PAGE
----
Alaska Jewish Heritage Tours ... From Joy Katzen-Guthrie
Around the world, Jews have made every continent and frontier their home. Into the Northern Wilderness of America's most remote state one can discover the heritage of the native peoples and to experience a thriving and important Jewish presence there. Jewish communities are to be found in Anchorage, Fairbanks, Juneau, Nome, Ketchikan, and Wasilla. From Alaska's Inside Passage, Ketchikan, Juneau, Skagway, Valdez, Seward, Anchorage, Wasilla, Denali, Fairbanks, and Nome, meeting Jewish residents of Alaska, hearing the tales of the Jewish contribution to the Gold Rush and the harsh but rewarding life of this vast frontier, with stories of Jews who left their lives in the lower 48 states or elsewhere in the world behind them to settle in this magnificent, but isolated countryside and retain their ties to Judaism.
These pages remain on my site as a resource. You'll find the Jewish presence in Alaska so important to the state's heritage. Visit the extensive collection of Alaska Jewish Links and read of Alaska's long Jewish heritage.
First Dawn, College Fiord, Sapphire Princess, September 2, 2006
Photo ©2006 by Joy Katzen-Guthrie. Alll rights reserved.
Jews were among the Danish expeditions led by explorer Vitus Bering in 1728 to map the coastline and create a permanent Russian presence to this northern tundra. Seward's very purchase of Alaska was the result of strenuous U.S. lobbying and Czarist negotiations sponsored by the Jewish merchants of San Francisco, who had established trading relations with Russian Alaska. Dawson City was site of Alaska's first Jewish services in 1898. Jews were prominent in Alaska's Gold Rush: Lewis Gerstle's Steamboats provided transportation for stampeders on the Yukon River, and J.B. Gottstein's warehouses supplied many of their goods. The Gerstle River in North East Alaska is named after Lewis Gerstle, the San Francisco merchant who, with Lewis Sloss, purchased the Russian Trading Company and renamed it the Alaska Commercial Company becoming a major provider of groceries and general merchandise for trappers, explorers and gold seekers, steamboat transportation, and financing of Alaskan mining ventures. These village stores became the center of community activities, serving as post office, community hall, courtroom, marriage parlor, funeral home, bank, and safe haven for travelers and settlers. Mt. Ripinsky, which overlooks the Haines townsite, is named for pioneering Jewish settler Solomon Ripinsky, who made an enormous contribution to the communities of Sitka, Unalaska, Chilkat, and Haines. In 1900, Jews of the Gold Rush boom town of Nome formed the state's first Jewish congregation, and in 1901 its first Jewish organization, the Nome Hebrew Benevolent Society. Fairbanks' Jewish community was founded in 1904. Lithuanian Jew Robert Bloom peddled merchandise and ran a general store until 1941 and was a leader of the Fairbanks Jewish Community for nearly half a century. Anchorage elected its first Jewish mayor, David Leopold, in 1920. Lithuanian Jew Zachary Loussac was a member of the town's first city council and elected mayor in 1948. New York Jew Ernest Gruening, was appointed Alaska's first Governor from 1939 to 1953, was a leader in the drive for statehood, and was elected Alaska's first senator. Reform congregation Beth Sholom of Anchorage seats up to 400 worshippers while Chabad Congregation Shomrei Ohr of Anchorage is home to an active Lubavitch Jewish Center, day school, adult classes, mikvah, and Funeral Society. Juneau is home to the Reform Juneau Jewish Community and Fairbanks home of Reform Congregation Or HaTzafon. Jews hold formal services and activities in some eight other areas of Alaska as well. These Frozen Chosen, as they call themselves, say anti-semitism in Alaska is extremely rare. The state, as well as the Jewish identity in this frozen north, has been through an amazing transformation over three centuries. Read much more on these pages and enjoy.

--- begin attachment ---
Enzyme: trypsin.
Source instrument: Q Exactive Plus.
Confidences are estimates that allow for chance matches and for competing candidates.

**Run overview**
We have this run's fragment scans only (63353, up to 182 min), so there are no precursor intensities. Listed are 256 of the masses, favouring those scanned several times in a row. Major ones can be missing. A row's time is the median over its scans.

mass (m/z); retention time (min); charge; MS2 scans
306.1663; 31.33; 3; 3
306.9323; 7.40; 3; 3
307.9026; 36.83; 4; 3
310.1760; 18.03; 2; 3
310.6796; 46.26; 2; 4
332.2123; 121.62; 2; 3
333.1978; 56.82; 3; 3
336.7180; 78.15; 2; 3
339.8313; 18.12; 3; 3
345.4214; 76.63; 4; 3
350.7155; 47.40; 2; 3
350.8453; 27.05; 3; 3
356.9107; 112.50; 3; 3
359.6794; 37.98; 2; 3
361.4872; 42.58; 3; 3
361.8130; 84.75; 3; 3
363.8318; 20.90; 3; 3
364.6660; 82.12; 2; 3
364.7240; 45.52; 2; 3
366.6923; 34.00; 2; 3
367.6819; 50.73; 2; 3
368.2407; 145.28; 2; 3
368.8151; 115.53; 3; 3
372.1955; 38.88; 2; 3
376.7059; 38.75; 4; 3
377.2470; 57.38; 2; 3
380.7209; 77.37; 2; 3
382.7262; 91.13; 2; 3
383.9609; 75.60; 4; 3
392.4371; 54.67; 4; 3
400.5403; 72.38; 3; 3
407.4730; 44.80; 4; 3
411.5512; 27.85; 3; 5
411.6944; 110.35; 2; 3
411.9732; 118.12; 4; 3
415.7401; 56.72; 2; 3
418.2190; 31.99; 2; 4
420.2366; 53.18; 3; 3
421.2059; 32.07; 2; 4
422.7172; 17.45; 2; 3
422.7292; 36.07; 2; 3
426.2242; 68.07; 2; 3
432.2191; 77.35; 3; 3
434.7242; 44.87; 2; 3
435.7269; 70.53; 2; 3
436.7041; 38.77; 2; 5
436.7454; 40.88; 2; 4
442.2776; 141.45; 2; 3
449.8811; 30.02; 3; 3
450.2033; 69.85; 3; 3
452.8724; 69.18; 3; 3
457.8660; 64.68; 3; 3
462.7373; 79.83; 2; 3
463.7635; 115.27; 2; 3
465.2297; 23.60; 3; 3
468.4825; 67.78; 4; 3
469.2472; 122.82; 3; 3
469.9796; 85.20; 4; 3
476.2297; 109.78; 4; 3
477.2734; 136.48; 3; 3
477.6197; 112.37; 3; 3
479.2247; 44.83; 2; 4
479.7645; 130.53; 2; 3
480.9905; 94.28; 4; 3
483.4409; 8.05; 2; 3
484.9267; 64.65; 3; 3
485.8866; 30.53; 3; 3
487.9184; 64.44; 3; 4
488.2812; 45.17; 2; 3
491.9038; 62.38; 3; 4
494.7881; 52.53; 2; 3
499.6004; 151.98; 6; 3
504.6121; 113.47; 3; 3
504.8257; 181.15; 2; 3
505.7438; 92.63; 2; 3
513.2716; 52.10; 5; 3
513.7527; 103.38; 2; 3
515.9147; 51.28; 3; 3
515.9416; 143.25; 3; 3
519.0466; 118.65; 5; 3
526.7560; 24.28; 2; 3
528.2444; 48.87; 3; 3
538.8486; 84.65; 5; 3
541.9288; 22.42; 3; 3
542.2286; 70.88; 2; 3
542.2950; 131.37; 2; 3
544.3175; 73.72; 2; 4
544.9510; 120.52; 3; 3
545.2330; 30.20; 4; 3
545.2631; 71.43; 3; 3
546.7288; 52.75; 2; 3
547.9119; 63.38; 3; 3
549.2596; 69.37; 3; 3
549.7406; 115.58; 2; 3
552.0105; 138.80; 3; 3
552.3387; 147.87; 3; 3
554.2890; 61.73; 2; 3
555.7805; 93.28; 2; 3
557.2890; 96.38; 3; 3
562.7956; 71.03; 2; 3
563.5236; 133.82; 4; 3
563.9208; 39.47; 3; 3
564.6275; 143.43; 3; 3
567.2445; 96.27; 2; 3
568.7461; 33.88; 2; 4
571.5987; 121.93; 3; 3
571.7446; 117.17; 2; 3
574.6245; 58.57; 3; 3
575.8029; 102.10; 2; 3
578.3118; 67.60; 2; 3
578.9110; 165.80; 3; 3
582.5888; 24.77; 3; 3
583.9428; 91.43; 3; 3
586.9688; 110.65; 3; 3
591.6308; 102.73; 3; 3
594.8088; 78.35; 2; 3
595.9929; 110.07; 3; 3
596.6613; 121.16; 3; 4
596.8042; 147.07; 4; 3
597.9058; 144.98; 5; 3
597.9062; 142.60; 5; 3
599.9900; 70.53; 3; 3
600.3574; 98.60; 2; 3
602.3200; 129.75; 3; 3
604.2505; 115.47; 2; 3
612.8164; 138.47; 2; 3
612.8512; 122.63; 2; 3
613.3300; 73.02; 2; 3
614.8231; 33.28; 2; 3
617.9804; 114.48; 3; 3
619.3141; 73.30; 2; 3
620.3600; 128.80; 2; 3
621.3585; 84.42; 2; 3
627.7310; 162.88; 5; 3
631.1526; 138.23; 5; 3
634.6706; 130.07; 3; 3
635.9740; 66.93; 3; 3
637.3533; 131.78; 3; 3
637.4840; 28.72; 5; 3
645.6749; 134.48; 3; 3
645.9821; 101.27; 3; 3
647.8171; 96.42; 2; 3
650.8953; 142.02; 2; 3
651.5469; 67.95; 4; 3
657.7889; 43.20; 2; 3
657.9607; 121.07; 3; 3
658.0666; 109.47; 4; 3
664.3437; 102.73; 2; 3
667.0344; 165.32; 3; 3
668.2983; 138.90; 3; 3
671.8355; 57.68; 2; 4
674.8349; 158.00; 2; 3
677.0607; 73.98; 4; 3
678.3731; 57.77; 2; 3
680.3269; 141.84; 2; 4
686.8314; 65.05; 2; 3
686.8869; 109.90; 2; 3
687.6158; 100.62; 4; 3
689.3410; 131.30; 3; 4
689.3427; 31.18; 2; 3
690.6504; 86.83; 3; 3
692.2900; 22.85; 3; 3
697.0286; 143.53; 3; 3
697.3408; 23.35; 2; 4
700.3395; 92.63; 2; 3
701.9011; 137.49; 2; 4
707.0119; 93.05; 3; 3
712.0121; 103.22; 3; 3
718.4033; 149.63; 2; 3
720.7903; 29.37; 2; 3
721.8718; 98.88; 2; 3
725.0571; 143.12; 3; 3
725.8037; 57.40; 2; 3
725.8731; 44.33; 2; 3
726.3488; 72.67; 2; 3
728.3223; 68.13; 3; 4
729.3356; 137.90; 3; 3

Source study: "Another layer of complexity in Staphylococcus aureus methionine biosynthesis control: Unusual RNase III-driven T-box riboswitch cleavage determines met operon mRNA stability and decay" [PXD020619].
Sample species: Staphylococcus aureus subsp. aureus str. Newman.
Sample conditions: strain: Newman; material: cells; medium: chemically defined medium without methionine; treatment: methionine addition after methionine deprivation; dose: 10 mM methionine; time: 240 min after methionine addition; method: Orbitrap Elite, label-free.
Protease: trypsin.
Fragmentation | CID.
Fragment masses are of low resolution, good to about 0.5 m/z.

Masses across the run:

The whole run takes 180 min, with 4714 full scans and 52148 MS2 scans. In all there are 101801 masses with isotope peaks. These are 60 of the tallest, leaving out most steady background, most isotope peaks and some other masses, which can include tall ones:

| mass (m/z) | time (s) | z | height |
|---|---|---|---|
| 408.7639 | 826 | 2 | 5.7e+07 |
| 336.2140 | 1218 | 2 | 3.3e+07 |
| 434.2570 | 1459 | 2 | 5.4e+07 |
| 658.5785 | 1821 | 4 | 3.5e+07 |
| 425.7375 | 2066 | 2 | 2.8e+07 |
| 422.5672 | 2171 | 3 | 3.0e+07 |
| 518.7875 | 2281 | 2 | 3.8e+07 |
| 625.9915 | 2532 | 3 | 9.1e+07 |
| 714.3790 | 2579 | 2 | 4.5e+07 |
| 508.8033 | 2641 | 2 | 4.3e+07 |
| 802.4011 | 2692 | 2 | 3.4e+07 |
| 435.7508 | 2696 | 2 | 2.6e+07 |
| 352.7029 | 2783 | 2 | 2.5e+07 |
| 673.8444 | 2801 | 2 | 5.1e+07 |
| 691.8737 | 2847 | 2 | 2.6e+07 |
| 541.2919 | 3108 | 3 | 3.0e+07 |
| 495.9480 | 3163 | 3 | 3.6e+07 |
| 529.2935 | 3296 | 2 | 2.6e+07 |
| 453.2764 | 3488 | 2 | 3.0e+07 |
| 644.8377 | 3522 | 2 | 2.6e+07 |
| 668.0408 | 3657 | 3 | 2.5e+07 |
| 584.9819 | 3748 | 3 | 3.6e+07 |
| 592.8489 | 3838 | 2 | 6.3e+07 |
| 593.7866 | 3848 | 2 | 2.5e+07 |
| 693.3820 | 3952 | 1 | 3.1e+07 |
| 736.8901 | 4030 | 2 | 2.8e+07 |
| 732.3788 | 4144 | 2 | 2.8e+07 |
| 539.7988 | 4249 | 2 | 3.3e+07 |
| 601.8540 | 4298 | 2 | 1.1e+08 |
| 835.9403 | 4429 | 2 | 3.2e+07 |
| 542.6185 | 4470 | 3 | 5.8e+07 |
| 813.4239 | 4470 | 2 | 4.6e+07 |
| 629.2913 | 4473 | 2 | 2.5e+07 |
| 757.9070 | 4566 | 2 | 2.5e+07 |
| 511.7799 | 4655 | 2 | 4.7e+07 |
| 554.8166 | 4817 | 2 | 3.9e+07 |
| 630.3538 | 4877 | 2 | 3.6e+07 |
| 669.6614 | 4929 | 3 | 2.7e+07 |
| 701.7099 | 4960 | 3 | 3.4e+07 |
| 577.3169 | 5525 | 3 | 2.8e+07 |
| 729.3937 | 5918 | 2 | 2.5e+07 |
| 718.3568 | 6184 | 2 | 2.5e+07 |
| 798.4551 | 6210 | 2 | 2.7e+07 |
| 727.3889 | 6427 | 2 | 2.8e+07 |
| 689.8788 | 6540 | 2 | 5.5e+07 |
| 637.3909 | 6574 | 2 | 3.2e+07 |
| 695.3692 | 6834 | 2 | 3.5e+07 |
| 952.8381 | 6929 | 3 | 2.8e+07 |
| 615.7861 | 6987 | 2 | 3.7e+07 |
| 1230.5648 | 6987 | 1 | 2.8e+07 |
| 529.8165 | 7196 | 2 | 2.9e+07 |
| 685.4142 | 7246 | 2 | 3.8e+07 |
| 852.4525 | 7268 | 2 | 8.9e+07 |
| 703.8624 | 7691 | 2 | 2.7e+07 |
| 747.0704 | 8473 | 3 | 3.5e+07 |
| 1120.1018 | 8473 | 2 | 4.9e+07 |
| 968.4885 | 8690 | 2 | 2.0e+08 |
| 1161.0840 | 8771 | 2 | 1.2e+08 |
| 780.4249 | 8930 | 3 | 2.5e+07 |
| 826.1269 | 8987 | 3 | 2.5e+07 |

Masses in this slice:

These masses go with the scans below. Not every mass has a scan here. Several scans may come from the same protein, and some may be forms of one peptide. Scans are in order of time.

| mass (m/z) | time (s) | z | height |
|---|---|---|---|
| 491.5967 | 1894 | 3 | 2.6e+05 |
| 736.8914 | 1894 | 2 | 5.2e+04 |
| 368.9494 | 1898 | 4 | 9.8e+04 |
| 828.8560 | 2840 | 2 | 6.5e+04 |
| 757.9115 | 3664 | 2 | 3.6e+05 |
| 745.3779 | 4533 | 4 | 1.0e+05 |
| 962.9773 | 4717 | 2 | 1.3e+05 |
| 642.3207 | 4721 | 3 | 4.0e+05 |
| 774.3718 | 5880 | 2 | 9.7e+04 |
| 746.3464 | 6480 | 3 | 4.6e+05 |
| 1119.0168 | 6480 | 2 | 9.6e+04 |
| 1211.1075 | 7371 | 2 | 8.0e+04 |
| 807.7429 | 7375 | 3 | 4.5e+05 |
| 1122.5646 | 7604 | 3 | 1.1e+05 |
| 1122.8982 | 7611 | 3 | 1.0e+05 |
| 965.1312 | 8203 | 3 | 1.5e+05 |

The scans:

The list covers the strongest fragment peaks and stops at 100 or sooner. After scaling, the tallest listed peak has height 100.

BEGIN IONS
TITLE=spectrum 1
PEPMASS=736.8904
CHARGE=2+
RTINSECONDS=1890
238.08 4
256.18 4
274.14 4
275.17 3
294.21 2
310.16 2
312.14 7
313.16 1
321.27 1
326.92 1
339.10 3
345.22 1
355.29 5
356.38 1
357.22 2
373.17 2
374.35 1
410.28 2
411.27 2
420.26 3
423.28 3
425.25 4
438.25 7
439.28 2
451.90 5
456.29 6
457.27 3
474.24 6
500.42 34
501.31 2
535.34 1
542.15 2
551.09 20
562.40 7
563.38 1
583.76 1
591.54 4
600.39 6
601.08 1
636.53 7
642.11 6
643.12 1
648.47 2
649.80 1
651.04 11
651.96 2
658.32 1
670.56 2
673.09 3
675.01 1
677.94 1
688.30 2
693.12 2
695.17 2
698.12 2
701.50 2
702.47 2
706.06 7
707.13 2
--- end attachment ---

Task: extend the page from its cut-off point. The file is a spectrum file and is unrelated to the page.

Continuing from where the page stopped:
AND KEEP AN EYE OUT FOR ...
CHINA ... I continue to assist in the planning of private or group tours to China and am happy to help you create an itinerary for yourself, your family, or your group to travel when it is perfect for you. I do not have any planned visits to China myself at this time, but hope to return to see much more of the country with a small group visiting the northern and southern Silk Roads. Please e-mail me at firstname.lastname@example.org if you have an interest in this kind of visit to China or if I may assist you in creating a personalized tour.